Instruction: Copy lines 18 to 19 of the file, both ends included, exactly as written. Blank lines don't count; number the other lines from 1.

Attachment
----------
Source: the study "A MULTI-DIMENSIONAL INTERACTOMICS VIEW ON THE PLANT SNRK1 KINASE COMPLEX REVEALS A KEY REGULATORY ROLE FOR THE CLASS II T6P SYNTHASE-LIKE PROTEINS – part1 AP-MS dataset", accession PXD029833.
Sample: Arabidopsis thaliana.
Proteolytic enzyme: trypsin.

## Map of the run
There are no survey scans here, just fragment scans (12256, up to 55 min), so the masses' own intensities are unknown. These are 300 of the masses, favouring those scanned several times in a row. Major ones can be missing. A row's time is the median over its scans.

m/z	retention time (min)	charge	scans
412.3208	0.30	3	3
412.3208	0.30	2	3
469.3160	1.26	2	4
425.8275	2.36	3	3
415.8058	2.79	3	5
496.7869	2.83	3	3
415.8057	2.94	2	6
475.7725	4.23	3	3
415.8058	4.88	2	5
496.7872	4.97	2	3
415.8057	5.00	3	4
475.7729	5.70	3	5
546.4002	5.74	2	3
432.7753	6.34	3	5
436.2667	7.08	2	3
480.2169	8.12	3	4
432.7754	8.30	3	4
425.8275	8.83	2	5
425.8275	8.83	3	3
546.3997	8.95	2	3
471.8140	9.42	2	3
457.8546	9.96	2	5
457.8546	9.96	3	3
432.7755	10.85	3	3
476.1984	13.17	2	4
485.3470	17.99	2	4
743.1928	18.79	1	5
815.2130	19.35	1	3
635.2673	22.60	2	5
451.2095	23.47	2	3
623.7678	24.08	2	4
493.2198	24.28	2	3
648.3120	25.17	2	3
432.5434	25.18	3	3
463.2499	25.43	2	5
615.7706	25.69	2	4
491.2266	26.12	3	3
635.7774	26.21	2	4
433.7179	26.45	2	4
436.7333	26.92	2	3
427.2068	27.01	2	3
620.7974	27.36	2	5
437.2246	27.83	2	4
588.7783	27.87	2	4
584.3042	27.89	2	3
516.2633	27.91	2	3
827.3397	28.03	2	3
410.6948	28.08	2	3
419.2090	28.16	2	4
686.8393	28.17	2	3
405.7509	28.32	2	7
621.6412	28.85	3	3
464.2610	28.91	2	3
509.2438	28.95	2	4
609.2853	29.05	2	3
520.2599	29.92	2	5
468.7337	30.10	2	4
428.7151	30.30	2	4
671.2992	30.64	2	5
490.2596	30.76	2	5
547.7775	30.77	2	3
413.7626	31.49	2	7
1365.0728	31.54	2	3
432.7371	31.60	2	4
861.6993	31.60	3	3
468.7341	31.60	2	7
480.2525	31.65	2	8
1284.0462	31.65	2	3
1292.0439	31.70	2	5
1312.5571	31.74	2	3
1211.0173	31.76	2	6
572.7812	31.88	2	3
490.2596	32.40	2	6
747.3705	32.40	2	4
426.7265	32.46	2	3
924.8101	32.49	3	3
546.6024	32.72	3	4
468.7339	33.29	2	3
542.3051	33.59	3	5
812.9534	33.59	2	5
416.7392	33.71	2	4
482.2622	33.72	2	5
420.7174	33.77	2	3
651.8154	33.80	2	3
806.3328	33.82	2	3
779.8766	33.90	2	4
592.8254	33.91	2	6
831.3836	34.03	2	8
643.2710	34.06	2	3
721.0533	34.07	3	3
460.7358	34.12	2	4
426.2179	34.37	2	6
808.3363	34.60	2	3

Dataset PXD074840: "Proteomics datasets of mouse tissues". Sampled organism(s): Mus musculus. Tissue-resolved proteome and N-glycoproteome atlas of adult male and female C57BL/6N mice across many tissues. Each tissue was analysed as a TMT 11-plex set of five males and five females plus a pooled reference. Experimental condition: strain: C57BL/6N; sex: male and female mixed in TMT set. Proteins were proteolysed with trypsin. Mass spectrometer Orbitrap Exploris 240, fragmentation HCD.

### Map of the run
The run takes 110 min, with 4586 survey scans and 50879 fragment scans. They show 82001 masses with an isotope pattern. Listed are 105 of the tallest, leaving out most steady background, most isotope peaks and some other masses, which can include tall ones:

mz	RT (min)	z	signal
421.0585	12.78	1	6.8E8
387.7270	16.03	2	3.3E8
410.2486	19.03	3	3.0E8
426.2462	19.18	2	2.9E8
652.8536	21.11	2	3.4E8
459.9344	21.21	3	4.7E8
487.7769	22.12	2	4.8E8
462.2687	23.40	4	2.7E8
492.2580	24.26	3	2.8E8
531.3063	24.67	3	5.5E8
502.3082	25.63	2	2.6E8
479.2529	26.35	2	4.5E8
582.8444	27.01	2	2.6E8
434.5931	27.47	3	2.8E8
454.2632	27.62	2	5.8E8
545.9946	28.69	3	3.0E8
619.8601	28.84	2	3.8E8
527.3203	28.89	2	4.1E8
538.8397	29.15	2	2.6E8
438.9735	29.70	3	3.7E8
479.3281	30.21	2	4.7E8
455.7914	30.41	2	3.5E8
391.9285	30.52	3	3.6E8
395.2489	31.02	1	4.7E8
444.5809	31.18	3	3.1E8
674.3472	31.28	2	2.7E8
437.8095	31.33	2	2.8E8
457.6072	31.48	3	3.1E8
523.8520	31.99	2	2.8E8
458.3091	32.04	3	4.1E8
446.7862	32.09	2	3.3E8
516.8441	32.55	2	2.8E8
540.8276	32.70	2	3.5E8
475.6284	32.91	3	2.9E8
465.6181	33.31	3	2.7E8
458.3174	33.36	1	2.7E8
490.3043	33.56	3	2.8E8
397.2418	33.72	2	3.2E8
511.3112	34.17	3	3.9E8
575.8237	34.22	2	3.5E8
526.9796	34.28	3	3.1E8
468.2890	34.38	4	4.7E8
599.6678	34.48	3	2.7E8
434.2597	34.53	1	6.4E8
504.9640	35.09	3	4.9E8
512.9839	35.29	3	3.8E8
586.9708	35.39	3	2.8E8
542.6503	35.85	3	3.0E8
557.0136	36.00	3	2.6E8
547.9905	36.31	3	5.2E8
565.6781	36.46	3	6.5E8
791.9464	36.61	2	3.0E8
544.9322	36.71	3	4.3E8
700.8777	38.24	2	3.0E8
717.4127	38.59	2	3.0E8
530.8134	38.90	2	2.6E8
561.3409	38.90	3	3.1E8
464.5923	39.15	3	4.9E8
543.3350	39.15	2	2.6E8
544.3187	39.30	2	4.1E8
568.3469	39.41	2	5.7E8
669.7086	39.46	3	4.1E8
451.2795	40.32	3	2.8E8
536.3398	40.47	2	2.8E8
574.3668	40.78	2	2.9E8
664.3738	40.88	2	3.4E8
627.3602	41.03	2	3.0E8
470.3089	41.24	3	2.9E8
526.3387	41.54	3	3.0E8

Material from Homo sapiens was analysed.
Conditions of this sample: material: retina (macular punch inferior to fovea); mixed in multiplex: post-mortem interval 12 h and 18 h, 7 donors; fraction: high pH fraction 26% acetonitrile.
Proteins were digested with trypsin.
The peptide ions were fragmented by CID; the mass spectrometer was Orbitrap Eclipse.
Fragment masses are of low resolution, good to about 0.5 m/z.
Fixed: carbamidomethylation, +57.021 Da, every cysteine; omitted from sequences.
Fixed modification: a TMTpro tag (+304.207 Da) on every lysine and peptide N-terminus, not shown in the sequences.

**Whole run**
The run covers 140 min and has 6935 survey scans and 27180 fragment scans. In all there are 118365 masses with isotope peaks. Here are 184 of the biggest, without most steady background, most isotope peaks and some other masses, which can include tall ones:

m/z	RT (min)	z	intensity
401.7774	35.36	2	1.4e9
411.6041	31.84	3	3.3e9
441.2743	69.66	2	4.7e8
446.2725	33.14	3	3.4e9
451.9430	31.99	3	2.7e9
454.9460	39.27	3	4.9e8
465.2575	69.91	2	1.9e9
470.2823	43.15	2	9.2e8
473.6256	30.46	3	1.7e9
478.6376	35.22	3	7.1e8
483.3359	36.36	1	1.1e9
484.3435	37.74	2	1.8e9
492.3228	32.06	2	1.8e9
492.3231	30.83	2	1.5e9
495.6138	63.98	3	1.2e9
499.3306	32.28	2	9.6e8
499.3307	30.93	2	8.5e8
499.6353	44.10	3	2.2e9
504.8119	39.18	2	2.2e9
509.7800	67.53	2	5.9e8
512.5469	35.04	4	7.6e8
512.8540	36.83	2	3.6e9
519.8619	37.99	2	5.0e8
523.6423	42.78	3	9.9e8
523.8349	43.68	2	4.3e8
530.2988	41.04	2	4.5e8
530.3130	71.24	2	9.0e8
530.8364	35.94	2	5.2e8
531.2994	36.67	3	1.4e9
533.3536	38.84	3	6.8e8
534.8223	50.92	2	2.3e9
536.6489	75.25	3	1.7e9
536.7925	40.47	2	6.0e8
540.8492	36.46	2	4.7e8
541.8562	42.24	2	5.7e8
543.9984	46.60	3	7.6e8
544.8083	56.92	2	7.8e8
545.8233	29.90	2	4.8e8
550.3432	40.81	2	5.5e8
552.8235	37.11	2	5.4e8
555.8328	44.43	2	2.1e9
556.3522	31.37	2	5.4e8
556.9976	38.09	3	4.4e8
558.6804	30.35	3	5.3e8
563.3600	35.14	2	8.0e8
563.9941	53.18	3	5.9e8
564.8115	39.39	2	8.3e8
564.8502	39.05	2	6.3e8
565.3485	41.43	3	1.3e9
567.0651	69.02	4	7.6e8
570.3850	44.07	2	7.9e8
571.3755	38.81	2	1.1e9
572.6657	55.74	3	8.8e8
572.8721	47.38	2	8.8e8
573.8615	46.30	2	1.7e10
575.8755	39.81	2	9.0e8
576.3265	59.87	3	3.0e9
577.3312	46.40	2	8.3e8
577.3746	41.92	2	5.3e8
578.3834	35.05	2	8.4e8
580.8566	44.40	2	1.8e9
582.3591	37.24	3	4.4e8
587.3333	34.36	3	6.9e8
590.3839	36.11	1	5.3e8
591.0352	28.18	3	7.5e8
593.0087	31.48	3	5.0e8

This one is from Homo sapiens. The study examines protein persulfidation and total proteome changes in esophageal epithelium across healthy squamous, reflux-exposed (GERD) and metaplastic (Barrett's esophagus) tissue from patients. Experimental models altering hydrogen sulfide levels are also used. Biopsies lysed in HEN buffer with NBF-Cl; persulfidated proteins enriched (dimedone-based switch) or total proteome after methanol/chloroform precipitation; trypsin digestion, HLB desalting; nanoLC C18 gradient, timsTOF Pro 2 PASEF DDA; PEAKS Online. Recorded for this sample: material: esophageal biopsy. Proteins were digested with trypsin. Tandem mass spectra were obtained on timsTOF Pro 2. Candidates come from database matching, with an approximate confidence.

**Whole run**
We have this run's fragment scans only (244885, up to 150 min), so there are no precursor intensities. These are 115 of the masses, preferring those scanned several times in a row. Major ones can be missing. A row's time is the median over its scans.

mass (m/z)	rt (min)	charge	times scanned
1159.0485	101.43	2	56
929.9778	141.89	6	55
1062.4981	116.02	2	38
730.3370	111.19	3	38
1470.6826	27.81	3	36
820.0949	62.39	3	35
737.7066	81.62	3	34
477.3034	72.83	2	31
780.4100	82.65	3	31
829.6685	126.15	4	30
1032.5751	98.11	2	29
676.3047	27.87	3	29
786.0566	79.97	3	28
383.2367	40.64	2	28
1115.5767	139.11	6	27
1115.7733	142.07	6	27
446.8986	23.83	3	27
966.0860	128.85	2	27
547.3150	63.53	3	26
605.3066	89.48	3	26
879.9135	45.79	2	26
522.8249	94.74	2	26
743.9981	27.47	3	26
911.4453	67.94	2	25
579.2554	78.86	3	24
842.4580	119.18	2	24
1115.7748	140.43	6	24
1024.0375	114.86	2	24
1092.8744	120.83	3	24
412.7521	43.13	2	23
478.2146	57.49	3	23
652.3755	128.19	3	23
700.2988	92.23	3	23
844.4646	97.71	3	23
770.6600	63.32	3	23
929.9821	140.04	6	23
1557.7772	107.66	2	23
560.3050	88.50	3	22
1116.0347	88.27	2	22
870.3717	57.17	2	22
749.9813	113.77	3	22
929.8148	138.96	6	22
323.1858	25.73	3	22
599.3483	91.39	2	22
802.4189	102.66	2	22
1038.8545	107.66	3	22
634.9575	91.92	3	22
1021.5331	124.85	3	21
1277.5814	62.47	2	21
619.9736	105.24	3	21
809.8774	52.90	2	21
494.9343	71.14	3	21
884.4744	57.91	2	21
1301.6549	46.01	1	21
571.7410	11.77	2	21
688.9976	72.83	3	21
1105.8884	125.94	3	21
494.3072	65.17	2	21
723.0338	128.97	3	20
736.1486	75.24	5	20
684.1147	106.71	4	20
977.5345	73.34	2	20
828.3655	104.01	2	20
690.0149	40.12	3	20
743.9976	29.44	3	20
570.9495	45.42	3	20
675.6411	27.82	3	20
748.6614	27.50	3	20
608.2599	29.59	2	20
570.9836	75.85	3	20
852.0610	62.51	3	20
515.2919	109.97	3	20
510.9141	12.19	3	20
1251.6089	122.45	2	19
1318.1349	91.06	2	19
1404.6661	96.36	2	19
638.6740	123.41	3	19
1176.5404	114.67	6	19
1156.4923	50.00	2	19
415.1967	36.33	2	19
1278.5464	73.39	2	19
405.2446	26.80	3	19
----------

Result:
475.7729	5.70	3	5
546.4002	5.74	2	3